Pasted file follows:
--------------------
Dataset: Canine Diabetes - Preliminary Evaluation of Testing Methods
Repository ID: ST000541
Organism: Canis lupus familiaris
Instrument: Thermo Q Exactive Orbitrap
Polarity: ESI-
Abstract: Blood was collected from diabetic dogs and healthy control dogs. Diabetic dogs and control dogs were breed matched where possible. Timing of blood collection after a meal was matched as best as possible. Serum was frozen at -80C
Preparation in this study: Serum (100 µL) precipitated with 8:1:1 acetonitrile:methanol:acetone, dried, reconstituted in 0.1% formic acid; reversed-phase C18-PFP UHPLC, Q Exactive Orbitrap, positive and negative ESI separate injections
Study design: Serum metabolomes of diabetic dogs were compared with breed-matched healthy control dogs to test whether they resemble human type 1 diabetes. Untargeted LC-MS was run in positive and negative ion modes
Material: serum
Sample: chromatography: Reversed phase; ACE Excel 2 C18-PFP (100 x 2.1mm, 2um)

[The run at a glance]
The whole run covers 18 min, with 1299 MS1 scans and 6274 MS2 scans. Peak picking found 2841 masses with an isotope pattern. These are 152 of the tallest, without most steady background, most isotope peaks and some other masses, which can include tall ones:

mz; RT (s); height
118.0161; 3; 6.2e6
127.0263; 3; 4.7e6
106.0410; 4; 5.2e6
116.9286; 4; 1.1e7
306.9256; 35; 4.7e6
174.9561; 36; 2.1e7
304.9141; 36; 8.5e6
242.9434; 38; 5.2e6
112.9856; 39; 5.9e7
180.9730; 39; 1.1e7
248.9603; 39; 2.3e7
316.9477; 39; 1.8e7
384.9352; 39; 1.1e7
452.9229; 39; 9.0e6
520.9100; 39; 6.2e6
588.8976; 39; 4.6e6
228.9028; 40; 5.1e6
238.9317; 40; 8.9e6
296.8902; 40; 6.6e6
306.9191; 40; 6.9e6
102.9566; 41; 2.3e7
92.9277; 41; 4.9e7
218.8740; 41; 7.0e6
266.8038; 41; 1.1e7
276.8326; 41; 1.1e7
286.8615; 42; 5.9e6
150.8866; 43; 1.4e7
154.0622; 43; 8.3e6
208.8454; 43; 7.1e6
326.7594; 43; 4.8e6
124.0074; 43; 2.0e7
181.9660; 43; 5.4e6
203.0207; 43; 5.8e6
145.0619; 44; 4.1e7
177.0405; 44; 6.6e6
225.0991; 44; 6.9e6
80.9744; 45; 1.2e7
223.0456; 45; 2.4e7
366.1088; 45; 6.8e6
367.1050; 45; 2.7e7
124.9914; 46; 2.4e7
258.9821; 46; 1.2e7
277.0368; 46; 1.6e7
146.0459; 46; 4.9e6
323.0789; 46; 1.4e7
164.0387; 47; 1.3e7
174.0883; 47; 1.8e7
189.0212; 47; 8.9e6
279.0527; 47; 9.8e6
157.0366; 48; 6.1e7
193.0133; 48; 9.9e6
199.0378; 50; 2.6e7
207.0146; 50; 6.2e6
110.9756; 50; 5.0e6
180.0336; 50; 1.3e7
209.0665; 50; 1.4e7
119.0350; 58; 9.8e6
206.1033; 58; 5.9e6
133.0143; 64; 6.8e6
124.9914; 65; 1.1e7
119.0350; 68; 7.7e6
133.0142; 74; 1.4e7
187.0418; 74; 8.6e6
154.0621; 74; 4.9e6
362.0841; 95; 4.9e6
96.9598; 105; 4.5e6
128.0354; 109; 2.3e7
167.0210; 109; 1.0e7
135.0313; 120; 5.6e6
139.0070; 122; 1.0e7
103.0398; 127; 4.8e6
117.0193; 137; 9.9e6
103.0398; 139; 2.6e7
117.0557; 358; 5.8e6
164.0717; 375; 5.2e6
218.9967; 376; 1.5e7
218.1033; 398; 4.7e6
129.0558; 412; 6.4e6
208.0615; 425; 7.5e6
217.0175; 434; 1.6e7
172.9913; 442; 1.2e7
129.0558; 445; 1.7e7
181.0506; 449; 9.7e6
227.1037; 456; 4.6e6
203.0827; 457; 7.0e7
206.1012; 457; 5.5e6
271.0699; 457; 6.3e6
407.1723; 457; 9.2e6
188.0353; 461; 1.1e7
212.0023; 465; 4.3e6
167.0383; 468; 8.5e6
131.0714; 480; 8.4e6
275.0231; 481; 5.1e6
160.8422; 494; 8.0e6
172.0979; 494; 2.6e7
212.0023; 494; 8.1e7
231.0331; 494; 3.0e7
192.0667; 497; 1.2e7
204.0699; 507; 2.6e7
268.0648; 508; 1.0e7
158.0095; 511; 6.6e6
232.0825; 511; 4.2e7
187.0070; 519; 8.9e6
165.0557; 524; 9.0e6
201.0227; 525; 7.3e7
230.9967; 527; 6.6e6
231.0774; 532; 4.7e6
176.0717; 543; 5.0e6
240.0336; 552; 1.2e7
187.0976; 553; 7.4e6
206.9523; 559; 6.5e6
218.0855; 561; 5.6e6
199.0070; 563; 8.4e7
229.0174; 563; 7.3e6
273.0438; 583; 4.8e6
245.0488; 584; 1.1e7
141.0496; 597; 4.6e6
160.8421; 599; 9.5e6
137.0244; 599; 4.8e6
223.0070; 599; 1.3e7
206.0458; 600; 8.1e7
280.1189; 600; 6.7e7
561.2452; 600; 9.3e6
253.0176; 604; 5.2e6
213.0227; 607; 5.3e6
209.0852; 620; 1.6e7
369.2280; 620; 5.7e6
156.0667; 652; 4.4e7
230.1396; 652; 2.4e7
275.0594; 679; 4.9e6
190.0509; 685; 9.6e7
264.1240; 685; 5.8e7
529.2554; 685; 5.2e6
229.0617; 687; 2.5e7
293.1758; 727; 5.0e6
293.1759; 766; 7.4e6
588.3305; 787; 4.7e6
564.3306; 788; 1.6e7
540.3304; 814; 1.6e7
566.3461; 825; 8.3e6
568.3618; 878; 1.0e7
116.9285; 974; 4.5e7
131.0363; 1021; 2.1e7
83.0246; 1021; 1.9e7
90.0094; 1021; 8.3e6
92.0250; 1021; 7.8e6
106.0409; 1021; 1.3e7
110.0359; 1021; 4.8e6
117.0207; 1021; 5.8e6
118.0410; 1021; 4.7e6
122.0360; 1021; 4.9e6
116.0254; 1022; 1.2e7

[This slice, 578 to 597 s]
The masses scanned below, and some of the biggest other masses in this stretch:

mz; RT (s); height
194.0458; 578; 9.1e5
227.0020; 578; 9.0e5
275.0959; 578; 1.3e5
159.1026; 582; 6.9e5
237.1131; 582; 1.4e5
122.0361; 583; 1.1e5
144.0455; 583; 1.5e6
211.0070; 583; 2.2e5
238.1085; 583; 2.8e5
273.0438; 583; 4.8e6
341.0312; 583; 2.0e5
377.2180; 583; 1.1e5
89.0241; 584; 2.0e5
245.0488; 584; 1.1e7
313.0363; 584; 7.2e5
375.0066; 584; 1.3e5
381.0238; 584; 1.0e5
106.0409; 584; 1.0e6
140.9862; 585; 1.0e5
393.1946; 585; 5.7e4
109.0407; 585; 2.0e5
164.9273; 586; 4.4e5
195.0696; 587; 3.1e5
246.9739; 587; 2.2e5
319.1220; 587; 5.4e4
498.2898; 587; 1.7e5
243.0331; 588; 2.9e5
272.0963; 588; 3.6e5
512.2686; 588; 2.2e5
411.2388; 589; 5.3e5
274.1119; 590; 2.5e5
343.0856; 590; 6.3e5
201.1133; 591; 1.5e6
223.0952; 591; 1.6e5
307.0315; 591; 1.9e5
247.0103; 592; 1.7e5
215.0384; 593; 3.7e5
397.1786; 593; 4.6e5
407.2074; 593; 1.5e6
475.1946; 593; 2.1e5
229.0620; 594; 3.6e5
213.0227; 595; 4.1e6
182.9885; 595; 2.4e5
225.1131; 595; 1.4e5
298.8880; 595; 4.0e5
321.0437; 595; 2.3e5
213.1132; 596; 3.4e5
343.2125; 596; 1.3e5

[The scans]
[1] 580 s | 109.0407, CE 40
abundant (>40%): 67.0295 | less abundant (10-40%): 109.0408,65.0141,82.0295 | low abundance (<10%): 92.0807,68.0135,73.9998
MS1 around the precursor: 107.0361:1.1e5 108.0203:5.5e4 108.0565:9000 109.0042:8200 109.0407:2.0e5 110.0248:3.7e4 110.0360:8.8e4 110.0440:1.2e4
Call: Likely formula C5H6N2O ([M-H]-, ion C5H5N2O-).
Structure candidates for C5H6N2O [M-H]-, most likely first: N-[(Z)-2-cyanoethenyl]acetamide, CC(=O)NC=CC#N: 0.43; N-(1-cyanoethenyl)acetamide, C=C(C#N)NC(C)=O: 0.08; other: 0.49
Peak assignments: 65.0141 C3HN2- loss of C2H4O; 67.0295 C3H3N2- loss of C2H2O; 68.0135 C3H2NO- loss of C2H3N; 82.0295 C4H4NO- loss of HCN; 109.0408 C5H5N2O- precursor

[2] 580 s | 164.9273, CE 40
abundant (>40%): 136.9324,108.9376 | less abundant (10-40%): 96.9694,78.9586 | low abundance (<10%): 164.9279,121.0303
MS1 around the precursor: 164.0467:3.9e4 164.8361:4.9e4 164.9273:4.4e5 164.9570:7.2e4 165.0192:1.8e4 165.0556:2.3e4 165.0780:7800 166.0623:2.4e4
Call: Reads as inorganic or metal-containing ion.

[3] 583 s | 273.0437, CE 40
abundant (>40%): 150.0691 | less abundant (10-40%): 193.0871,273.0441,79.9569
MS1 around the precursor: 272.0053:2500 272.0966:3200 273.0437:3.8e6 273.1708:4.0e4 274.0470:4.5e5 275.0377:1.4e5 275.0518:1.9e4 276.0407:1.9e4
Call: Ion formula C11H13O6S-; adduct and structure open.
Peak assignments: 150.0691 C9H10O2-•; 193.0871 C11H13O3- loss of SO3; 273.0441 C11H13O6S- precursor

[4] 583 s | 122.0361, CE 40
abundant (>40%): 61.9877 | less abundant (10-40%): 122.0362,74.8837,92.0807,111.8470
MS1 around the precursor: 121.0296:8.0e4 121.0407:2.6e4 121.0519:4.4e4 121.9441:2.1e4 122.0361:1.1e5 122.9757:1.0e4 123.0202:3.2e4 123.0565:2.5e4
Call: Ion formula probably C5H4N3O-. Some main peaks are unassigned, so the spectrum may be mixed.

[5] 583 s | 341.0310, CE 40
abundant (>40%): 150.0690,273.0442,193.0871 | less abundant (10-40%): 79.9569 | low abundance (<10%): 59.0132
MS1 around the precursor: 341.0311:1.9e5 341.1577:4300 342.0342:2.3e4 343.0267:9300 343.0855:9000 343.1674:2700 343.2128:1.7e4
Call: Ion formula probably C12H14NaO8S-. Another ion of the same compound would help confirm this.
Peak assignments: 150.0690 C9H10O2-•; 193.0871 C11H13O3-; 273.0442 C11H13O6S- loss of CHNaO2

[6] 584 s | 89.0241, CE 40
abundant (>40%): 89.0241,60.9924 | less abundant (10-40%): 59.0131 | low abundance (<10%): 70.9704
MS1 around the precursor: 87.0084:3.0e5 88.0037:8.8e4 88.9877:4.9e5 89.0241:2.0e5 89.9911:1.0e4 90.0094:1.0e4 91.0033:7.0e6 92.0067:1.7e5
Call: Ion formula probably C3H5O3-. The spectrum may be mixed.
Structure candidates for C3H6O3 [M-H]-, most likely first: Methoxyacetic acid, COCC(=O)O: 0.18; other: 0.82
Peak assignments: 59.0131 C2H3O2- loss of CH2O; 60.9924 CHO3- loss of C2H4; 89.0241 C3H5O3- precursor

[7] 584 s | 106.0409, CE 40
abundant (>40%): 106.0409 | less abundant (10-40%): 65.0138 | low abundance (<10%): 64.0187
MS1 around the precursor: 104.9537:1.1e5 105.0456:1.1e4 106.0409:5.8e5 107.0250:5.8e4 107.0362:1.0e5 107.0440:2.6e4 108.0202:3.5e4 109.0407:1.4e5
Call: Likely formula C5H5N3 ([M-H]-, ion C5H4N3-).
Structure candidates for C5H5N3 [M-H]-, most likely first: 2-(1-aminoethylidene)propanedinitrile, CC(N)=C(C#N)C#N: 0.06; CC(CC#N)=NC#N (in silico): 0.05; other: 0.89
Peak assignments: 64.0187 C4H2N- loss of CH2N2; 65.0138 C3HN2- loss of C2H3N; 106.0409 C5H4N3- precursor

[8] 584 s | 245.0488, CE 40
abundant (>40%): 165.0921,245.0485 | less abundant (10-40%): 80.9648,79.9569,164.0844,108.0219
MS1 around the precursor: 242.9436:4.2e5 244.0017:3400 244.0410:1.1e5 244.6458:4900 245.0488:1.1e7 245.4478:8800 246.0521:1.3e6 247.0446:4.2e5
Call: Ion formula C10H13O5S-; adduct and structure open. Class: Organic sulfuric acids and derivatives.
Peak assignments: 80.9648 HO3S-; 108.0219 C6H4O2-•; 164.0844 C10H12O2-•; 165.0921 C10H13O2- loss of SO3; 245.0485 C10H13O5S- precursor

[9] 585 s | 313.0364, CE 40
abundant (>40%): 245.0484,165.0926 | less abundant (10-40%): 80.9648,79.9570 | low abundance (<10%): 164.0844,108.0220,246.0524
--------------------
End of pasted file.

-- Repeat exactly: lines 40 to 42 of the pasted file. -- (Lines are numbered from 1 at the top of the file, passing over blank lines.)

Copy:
150.8866; 43; 1.4e7
154.0622; 43; 8.3e6
208.8454; 43; 7.1e6